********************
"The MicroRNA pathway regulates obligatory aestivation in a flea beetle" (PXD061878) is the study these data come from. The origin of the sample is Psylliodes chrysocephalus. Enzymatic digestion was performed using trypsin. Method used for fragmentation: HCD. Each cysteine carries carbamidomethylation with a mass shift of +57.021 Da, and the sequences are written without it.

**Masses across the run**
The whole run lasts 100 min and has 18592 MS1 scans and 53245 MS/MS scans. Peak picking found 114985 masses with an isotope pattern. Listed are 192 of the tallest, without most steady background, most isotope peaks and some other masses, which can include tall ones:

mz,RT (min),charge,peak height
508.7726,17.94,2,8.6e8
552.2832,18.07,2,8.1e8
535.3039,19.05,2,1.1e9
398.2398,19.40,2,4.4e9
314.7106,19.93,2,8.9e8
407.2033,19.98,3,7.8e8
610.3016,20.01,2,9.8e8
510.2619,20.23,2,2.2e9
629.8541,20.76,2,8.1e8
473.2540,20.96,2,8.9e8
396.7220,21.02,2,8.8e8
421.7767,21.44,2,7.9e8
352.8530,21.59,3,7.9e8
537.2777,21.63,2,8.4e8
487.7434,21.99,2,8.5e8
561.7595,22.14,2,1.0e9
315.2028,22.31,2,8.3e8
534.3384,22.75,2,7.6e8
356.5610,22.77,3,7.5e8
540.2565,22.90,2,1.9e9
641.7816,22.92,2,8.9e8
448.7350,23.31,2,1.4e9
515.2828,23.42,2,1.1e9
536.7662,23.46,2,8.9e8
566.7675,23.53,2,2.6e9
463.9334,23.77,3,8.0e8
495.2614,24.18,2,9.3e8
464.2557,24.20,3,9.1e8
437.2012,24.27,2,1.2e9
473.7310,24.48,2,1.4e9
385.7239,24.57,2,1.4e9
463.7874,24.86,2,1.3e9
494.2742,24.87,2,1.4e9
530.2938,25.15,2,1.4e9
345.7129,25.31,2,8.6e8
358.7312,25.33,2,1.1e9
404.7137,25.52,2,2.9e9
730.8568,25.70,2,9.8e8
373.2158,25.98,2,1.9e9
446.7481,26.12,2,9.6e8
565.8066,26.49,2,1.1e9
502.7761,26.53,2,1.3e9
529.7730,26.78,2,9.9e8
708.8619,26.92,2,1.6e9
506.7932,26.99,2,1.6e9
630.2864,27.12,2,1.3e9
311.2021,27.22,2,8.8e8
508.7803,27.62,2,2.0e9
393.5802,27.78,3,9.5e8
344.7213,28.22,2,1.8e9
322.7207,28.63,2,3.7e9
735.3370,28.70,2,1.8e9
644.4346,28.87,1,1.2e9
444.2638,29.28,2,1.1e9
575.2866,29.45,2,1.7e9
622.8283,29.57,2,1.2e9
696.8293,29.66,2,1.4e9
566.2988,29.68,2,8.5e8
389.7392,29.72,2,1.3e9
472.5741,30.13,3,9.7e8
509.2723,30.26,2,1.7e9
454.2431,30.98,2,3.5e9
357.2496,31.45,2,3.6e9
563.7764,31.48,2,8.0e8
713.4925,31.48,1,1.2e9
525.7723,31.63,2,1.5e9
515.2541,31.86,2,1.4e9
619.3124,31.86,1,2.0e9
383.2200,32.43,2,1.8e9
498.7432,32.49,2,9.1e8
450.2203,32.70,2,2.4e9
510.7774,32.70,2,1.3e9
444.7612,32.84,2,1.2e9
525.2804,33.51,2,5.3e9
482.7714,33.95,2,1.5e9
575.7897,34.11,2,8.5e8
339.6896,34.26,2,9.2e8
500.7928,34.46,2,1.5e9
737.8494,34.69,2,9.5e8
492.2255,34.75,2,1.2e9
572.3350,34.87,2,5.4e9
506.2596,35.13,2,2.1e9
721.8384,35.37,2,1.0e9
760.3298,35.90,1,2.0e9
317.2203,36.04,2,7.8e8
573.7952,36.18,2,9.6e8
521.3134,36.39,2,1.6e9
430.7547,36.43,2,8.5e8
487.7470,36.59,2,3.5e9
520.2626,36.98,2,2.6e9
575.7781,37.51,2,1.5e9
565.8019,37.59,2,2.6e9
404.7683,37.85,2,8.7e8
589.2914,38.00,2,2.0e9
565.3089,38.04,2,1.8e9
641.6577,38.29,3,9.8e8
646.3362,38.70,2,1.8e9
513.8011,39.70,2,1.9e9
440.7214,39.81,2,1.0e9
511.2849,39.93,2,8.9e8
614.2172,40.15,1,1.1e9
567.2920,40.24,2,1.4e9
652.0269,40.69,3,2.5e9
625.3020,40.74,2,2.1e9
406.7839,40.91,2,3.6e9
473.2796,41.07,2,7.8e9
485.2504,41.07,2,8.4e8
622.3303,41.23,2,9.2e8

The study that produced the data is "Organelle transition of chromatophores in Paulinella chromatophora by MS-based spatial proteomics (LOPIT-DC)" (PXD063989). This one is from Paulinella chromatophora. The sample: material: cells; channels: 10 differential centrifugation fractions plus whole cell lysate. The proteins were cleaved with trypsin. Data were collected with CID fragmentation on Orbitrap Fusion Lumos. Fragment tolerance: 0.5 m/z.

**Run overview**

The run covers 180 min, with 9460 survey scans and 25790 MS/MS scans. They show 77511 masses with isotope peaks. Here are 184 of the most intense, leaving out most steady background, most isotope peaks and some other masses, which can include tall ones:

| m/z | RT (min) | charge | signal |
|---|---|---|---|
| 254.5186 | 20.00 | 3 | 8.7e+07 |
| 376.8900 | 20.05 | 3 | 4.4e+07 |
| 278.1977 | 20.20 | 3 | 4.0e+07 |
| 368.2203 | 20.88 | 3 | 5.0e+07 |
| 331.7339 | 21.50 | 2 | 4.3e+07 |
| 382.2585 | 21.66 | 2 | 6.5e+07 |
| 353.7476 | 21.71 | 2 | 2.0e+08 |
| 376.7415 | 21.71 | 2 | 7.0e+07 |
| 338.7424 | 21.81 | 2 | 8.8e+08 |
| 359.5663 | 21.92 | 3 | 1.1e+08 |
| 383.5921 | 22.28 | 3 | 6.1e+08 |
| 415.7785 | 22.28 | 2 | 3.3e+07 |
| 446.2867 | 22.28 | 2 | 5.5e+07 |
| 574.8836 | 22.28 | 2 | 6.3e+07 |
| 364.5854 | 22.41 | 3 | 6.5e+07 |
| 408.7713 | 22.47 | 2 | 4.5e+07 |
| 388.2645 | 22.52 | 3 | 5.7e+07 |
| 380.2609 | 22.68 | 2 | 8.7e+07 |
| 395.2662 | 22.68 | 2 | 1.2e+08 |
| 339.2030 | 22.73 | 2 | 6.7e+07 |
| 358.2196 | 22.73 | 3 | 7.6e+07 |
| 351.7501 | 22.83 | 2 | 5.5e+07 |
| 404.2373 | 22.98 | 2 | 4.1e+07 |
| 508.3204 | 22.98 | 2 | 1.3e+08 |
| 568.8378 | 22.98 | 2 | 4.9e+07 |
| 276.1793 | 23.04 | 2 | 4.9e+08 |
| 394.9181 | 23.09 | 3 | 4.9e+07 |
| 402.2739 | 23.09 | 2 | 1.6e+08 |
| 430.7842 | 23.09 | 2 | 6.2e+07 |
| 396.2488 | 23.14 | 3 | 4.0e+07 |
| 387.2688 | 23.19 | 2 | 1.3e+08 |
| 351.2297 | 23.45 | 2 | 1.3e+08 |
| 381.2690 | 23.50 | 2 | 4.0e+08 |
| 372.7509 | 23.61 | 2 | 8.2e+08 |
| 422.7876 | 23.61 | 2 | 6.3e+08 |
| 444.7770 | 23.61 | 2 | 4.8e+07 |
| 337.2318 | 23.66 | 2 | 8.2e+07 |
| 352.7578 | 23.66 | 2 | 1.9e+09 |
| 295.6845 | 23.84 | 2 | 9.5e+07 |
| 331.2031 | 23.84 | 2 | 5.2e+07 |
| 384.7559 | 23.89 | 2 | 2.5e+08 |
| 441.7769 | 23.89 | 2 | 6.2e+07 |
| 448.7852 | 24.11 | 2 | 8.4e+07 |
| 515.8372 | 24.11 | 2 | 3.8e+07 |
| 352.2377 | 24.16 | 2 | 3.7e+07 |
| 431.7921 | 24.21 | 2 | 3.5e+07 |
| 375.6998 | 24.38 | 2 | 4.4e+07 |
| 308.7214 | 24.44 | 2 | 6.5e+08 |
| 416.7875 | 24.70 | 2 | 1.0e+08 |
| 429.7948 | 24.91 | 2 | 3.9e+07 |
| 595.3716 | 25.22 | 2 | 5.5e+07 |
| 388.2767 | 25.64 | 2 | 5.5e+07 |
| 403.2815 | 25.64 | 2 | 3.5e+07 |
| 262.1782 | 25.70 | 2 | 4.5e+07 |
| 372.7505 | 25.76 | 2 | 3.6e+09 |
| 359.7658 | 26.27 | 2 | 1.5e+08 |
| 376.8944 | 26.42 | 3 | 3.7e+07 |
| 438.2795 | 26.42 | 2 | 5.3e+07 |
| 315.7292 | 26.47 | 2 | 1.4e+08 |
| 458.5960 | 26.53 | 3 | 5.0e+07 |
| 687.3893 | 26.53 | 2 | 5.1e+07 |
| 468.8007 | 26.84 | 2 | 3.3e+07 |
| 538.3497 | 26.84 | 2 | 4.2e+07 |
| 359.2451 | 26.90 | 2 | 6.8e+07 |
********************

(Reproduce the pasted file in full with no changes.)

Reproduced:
"The MicroRNA pathway regulates obligatory aestivation in a flea beetle" (PXD061878) is the study these data come from. The origin of the sample is Psylliodes chrysocephalus. Enzymatic digestion was performed using trypsin. Method used for fragmentation: HCD. Each cysteine carries carbamidomethylation with a mass shift of +57.021 Da, and the sequences are written without it.

**Masses across the run**
The whole run lasts 100 min and has 18592 MS1 scans and 53245 MS/MS scans. Peak picking found 114985 masses with an isotope pattern. Listed are 192 of the tallest, without most steady background, most isotope peaks and some other masses, which can include tall ones:

mz,RT (min),charge,peak height
508.7726,17.94,2,8.6e8
552.2832,18.07,2,8.1e8
535.3039,19.05,2,1.1e9
398.2398,19.40,2,4.4e9
314.7106,19.93,2,8.9e8
407.2033,19.98,3,7.8e8
610.3016,20.01,2,9.8e8
510.2619,20.23,2,2.2e9
629.8541,20.76,2,8.1e8
473.2540,20.96,2,8.9e8
396.7220,21.02,2,8.8e8
421.7767,21.44,2,7.9e8
352.8530,21.59,3,7.9e8
537.2777,21.63,2,8.4e8
487.7434,21.99,2,8.5e8
561.7595,22.14,2,1.0e9
315.2028,22.31,2,8.3e8
534.3384,22.75,2,7.6e8
356.5610,22.77,3,7.5e8
540.2565,22.90,2,1.9e9
641.7816,22.92,2,8.9e8
448.7350,23.31,2,1.4e9
515.2828,23.42,2,1.1e9
536.7662,23.46,2,8.9e8
566.7675,23.53,2,2.6e9
463.9334,23.77,3,8.0e8
495.2614,24.18,2,9.3e8
464.2557,24.20,3,9.1e8
437.2012,24.27,2,1.2e9
473.7310,24.48,2,1.4e9
385.7239,24.57,2,1.4e9
463.7874,24.86,2,1.3e9
494.2742,24.87,2,1.4e9
530.2938,25.15,2,1.4e9
345.7129,25.31,2,8.6e8
358.7312,25.33,2,1.1e9
404.7137,25.52,2,2.9e9
730.8568,25.70,2,9.8e8
373.2158,25.98,2,1.9e9
446.7481,26.12,2,9.6e8
565.8066,26.49,2,1.1e9
502.7761,26.53,2,1.3e9
529.7730,26.78,2,9.9e8
708.8619,26.92,2,1.6e9
506.7932,26.99,2,1.6e9
630.2864,27.12,2,1.3e9
311.2021,27.22,2,8.8e8
508.7803,27.62,2,2.0e9
393.5802,27.78,3,9.5e8
344.7213,28.22,2,1.8e9
322.7207,28.63,2,3.7e9
735.3370,28.70,2,1.8e9
644.4346,28.87,1,1.2e9
444.2638,29.28,2,1.1e9
575.2866,29.45,2,1.7e9
622.8283,29.57,2,1.2e9
696.8293,29.66,2,1.4e9
566.2988,29.68,2,8.5e8
389.7392,29.72,2,1.3e9
472.5741,30.13,3,9.7e8
509.2723,30.26,2,1.7e9
454.2431,30.98,2,3.5e9
357.2496,31.45,2,3.6e9
563.7764,31.48,2,8.0e8
713.4925,31.48,1,1.2e9
525.7723,31.63,2,1.5e9
515.2541,31.86,2,1.4e9
619.3124,31.86,1,2.0e9
383.2200,32.43,2,1.8e9
498.7432,32.49,2,9.1e8
450.2203,32.70,2,2.4e9
510.7774,32.70,2,1.3e9
444.7612,32.84,2,1.2e9
525.2804,33.51,2,5.3e9
482.7714,33.95,2,1.5e9
575.7897,34.11,2,8.5e8
339.6896,34.26,2,9.2e8
500.7928,34.46,2,1.5e9
737.8494,34.69,2,9.5e8
492.2255,34.75,2,1.2e9
572.3350,34.87,2,5.4e9
506.2596,35.13,2,2.1e9
721.8384,35.37,2,1.0e9
760.3298,35.90,1,2.0e9
317.2203,36.04,2,7.8e8
573.7952,36.18,2,9.6e8
521.3134,36.39,2,1.6e9
430.7547,36.43,2,8.5e8
487.7470,36.59,2,3.5e9
520.2626,36.98,2,2.6e9
575.7781,37.51,2,1.5e9
565.8019,37.59,2,2.6e9
404.7683,37.85,2,8.7e8
589.2914,38.00,2,2.0e9
565.3089,38.04,2,1.8e9
641.6577,38.29,3,9.8e8
646.3362,38.70,2,1.8e9
513.8011,39.70,2,1.9e9
440.7214,39.81,2,1.0e9
511.2849,39.93,2,8.9e8
614.2172,40.15,1,1.1e9
567.2920,40.24,2,1.4e9
652.0269,40.69,3,2.5e9
625.3020,40.74,2,2.1e9
406.7839,40.91,2,3.6e9
473.2796,41.07,2,7.8e9
485.2504,41.07,2,8.4e8
622.3303,41.23,2,9.2e8

The study that produced the data is "Organelle transition of chromatophores in Paulinella chromatophora by MS-based spatial proteomics (LOPIT-DC)" (PXD063989). This one is from Paulinella chromatophora. The sample: material: cells; channels: 10 differential centrifugation fractions plus whole cell lysate. The proteins were cleaved with trypsin. Data were collected with CID fragmentation on Orbitrap Fusion Lumos. Fragment tolerance: 0.5 m/z.

**Run overview**

The run covers 180 min, with 9460 survey scans and 25790 MS/MS scans. They show 77511 masses with isotope peaks. Here are 184 of the most intense, leaving out most steady background, most isotope peaks and some other masses, which can include tall ones:

| m/z | RT (min) | charge | signal |
|---|---|---|---|
| 254.5186 | 20.00 | 3 | 8.7e+07 |
| 376.8900 | 20.05 | 3 | 4.4e+07 |
| 278.1977 | 20.20 | 3 | 4.0e+07 |
| 368.2203 | 20.88 | 3 | 5.0e+07 |
| 331.7339 | 21.50 | 2 | 4.3e+07 |
| 382.2585 | 21.66 | 2 | 6.5e+07 |
| 353.7476 | 21.71 | 2 | 2.0e+08 |
| 376.7415 | 21.71 | 2 | 7.0e+07 |
| 338.7424 | 21.81 | 2 | 8.8e+08 |
| 359.5663 | 21.92 | 3 | 1.1e+08 |
| 383.5921 | 22.28 | 3 | 6.1e+08 |
| 415.7785 | 22.28 | 2 | 3.3e+07 |
| 446.2867 | 22.28 | 2 | 5.5e+07 |
| 574.8836 | 22.28 | 2 | 6.3e+07 |
| 364.5854 | 22.41 | 3 | 6.5e+07 |
| 408.7713 | 22.47 | 2 | 4.5e+07 |
| 388.2645 | 22.52 | 3 | 5.7e+07 |
| 380.2609 | 22.68 | 2 | 8.7e+07 |
| 395.2662 | 22.68 | 2 | 1.2e+08 |
| 339.2030 | 22.73 | 2 | 6.7e+07 |
| 358.2196 | 22.73 | 3 | 7.6e+07 |
| 351.7501 | 22.83 | 2 | 5.5e+07 |
| 404.2373 | 22.98 | 2 | 4.1e+07 |
| 508.3204 | 22.98 | 2 | 1.3e+08 |
| 568.8378 | 22.98 | 2 | 4.9e+07 |
| 276.1793 | 23.04 | 2 | 4.9e+08 |
| 394.9181 | 23.09 | 3 | 4.9e+07 |
| 402.2739 | 23.09 | 2 | 1.6e+08 |
| 430.7842 | 23.09 | 2 | 6.2e+07 |
| 396.2488 | 23.14 | 3 | 4.0e+07 |
| 387.2688 | 23.19 | 2 | 1.3e+08 |
| 351.2297 | 23.45 | 2 | 1.3e+08 |
| 381.2690 | 23.50 | 2 | 4.0e+08 |
| 372.7509 | 23.61 | 2 | 8.2e+08 |
| 422.7876 | 23.61 | 2 | 6.3e+08 |
| 444.7770 | 23.61 | 2 | 4.8e+07 |
| 337.2318 | 23.66 | 2 | 8.2e+07 |
| 352.7578 | 23.66 | 2 | 1.9e+09 |
| 295.6845 | 23.84 | 2 | 9.5e+07 |
| 331.2031 | 23.84 | 2 | 5.2e+07 |
| 384.7559 | 23.89 | 2 | 2.5e+08 |
| 441.7769 | 23.89 | 2 | 6.2e+07 |
| 448.7852 | 24.11 | 2 | 8.4e+07 |
| 515.8372 | 24.11 | 2 | 3.8e+07 |
| 352.2377 | 24.16 | 2 | 3.7e+07 |
| 431.7921 | 24.21 | 2 | 3.5e+07 |
| 375.6998 | 24.38 | 2 | 4.4e+07 |
| 308.7214 | 24.44 | 2 | 6.5e+08 |
| 416.7875 | 24.70 | 2 | 1.0e+08 |
| 429.7948 | 24.91 | 2 | 3.9e+07 |
| 595.3716 | 25.22 | 2 | 5.5e+07 |
| 388.2767 | 25.64 | 2 | 5.5e+07 |
| 403.2815 | 25.64 | 2 | 3.5e+07 |
| 262.1782 | 25.70 | 2 | 4.5e+07 |
| 372.7505 | 25.76 | 2 | 3.6e+09 |
| 359.7658 | 26.27 | 2 | 1.5e+08 |
| 376.8944 | 26.42 | 3 | 3.7e+07 |
| 438.2795 | 26.42 | 2 | 5.3e+07 |
| 315.7292 | 26.47 | 2 | 1.4e+08 |
| 458.5960 | 26.53 | 3 | 5.0e+07 |
| 687.3893 | 26.53 | 2 | 5.1e+07 |
| 468.8007 | 26.84 | 2 | 3.3e+07 |
| 538.3497 | 26.84 | 2 | 4.2e+07 |
| 359.2451 | 26.90 | 2 | 6.8e+07 |